Tanning deer hides involves chemical treatments to preserve them after they are removed from the body of the animal. This is an ancient art that was used by native peoples in North America long before the arrival of Europeans. Although tanning will preserve the hide from decay, it will not make it pliable. To create the soft and supple material known as buckskin, the tanned hide must be softened. This is a simple process, but will take much time and work. It is easier to do if you prepare the hide for softening at the end of the tanning process.
Items you will need
Neat's foot oil
Rub the hide with neat's foot oil just after tanning it. The hide should be removed from the cleaning solution and allowed to dry partially before the oil is applied. Rub warmed neat's foot oil into both sides of the hide with a cloth, then use another cloth to remove the excess.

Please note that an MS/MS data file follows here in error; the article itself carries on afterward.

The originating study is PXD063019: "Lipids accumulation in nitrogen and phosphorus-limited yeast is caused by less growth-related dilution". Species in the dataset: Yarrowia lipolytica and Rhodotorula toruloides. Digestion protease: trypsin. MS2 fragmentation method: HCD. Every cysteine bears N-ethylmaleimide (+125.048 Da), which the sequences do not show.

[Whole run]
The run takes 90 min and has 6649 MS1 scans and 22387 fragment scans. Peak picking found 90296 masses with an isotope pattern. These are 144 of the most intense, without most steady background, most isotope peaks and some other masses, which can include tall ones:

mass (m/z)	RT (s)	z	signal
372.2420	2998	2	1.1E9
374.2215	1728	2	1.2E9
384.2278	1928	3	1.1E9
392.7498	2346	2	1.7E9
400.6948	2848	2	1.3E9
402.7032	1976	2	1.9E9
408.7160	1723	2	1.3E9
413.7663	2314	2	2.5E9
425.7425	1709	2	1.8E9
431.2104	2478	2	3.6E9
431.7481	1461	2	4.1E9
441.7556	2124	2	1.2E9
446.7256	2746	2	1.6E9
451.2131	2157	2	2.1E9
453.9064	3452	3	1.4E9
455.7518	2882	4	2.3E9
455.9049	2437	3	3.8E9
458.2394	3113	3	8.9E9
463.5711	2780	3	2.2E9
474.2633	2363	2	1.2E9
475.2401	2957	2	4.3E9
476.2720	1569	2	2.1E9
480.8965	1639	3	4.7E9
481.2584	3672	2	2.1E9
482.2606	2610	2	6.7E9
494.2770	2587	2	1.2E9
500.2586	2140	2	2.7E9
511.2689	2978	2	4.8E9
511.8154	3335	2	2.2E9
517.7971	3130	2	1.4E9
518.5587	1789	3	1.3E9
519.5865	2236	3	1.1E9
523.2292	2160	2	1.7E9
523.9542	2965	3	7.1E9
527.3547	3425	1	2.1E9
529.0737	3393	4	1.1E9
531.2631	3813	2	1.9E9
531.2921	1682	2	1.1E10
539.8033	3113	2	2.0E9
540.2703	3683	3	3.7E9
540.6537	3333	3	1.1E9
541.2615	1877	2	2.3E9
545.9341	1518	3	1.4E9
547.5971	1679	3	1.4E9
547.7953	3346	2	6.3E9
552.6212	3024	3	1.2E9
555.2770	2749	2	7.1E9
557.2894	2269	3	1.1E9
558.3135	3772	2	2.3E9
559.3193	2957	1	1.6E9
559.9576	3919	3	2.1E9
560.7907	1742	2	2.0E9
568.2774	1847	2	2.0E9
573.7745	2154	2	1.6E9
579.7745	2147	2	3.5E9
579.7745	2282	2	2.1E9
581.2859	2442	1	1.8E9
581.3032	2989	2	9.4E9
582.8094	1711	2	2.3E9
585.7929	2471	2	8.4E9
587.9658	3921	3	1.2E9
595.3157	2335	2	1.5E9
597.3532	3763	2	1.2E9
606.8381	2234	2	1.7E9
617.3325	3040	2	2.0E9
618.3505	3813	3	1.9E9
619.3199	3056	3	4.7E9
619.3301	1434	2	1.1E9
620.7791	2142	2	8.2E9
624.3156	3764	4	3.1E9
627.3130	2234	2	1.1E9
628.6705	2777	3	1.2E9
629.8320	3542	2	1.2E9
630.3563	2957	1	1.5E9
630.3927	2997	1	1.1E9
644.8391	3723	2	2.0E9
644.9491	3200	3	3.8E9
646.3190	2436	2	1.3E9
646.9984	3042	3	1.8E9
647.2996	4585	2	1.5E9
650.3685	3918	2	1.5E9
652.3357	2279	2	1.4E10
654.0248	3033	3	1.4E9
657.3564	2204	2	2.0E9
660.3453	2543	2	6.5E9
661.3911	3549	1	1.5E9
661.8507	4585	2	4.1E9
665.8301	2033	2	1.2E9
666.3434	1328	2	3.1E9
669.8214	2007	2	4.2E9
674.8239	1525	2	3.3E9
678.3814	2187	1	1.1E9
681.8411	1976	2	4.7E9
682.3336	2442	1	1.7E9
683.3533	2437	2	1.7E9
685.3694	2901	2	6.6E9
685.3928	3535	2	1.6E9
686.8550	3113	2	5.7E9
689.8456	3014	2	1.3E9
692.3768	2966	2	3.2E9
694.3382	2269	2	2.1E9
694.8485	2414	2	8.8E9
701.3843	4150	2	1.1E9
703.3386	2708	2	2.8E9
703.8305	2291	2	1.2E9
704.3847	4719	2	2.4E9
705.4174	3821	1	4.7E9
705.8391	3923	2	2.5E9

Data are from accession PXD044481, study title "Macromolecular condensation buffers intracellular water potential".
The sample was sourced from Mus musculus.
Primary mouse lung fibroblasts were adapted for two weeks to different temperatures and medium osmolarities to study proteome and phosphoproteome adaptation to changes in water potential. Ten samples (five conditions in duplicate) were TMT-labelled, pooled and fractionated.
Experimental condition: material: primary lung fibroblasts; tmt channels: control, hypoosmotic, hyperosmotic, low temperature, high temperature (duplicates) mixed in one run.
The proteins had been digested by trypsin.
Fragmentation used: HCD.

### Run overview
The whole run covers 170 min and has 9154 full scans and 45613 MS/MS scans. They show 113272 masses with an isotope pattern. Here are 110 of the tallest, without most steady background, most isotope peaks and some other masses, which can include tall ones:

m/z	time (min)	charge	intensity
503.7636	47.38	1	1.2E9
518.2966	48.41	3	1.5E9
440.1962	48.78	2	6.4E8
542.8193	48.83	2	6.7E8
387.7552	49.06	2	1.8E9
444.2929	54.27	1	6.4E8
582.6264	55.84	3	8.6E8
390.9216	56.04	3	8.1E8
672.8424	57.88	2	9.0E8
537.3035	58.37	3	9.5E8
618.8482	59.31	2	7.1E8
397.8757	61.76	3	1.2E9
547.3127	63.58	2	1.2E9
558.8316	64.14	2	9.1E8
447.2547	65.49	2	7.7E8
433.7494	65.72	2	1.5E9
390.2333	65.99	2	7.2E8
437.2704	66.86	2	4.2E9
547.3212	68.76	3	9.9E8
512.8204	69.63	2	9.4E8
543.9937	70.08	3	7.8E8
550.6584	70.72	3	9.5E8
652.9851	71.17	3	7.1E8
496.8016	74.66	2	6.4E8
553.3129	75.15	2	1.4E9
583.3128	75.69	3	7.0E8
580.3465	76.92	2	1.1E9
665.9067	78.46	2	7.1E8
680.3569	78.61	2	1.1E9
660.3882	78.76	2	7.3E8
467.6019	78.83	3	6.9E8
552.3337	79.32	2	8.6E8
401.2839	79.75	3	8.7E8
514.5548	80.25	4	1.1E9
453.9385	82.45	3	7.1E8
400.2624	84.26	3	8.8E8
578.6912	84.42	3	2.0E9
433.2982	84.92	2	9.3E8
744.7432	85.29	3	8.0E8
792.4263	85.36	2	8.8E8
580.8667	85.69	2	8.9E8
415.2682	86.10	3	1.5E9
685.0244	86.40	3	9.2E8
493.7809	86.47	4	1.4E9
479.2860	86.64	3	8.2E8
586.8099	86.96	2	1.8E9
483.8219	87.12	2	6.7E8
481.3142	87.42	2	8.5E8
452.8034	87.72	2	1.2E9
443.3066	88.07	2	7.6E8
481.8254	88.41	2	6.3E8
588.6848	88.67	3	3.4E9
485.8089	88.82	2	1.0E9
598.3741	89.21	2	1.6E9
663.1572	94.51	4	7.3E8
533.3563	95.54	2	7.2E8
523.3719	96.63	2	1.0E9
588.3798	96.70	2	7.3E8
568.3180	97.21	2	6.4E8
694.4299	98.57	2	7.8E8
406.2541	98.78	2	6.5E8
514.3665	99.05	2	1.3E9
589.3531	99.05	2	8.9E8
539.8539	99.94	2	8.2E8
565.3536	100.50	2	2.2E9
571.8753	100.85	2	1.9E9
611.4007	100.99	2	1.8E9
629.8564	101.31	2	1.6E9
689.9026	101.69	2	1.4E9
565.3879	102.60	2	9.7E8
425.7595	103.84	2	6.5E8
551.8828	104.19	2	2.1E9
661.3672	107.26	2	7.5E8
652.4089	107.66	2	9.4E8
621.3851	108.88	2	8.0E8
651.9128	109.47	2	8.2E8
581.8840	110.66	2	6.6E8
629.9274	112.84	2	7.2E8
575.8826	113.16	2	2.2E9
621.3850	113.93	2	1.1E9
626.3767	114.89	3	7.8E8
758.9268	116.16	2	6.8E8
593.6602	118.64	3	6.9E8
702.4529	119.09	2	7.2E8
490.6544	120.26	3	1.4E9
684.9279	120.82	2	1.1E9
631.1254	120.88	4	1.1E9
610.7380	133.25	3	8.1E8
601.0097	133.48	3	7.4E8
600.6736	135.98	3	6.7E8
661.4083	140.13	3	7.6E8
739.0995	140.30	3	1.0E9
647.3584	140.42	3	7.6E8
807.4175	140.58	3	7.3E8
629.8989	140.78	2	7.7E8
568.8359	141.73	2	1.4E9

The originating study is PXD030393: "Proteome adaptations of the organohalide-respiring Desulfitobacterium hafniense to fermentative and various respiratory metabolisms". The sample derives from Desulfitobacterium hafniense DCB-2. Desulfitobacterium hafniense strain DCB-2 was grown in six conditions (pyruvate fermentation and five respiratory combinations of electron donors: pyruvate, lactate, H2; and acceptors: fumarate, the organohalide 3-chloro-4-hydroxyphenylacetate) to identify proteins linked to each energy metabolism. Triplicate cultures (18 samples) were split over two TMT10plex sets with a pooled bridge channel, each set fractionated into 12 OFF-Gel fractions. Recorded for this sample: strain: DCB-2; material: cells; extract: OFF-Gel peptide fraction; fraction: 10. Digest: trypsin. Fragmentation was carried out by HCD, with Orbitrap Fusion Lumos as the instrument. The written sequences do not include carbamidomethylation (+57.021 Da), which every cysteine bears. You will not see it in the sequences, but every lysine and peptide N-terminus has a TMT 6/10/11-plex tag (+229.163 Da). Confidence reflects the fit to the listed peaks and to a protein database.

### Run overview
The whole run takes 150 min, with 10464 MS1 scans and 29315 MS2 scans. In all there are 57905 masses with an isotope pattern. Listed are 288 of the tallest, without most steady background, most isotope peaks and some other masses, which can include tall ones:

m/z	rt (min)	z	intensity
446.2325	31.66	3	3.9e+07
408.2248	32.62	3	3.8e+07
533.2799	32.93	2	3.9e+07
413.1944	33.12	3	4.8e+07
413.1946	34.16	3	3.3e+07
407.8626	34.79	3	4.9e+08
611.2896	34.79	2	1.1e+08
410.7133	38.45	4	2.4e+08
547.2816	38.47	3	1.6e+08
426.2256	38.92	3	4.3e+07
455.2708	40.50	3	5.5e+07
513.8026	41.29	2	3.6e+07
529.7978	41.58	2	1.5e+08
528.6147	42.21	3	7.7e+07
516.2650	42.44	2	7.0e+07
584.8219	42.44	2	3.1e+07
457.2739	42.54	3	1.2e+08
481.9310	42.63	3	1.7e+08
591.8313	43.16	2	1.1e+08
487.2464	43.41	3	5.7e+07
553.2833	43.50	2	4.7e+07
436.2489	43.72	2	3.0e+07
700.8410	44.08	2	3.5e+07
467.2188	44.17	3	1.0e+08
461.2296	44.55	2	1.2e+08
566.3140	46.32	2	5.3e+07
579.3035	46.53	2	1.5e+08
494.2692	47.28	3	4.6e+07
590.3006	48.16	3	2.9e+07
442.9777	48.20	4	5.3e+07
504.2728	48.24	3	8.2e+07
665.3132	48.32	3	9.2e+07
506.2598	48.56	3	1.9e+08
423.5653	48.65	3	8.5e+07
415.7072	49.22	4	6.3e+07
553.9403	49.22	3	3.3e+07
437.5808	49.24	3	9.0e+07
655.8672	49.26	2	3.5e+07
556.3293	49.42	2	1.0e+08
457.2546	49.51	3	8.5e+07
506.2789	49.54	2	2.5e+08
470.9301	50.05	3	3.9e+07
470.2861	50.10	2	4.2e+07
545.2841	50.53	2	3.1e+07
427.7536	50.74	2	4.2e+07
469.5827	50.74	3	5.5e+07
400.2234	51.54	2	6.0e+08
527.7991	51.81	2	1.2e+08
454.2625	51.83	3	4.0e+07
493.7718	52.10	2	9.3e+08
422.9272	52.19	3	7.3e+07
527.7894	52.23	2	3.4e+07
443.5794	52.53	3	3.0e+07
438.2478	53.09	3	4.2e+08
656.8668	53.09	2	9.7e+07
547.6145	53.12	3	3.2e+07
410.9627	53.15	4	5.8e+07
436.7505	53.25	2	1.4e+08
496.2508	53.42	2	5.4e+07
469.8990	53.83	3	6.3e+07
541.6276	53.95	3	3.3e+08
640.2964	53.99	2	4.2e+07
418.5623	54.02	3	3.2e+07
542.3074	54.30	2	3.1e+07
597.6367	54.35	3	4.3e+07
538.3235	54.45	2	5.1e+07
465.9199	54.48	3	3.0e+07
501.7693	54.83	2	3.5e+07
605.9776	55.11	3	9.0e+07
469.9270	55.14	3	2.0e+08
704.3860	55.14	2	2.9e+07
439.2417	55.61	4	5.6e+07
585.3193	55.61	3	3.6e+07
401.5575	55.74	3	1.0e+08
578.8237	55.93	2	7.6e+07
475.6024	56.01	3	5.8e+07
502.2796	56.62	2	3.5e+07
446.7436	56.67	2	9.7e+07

Allow the hide to dry completely out of direct sunlight.
Dampen the hide slightly by wiping it down with a damp cloth.
Grab each end of the tanned hide and rub it gently over a smooth surface with a back-and-forth motion; a sawhorse or a metal pipe works well, as long as neither produce any splinters. Continue this until the hide is soft. Apply small amounts of neat's foot oil as needed to keep the hide from drying out.
Rub the hide with sandpaper or pumice stone -- or both -- to give it even more softness.
Joshua Smyth started writing in 2003 and is based in St. John's, Newfoundland. He has written for the award-winning "Cord Weekly" and for "Blueprint Magazine" in Waterloo, Ontario, where he spent a year as editor-in-chief. He holds a Bachelor of Arts in political science and economics from Wilfrid Laurier University.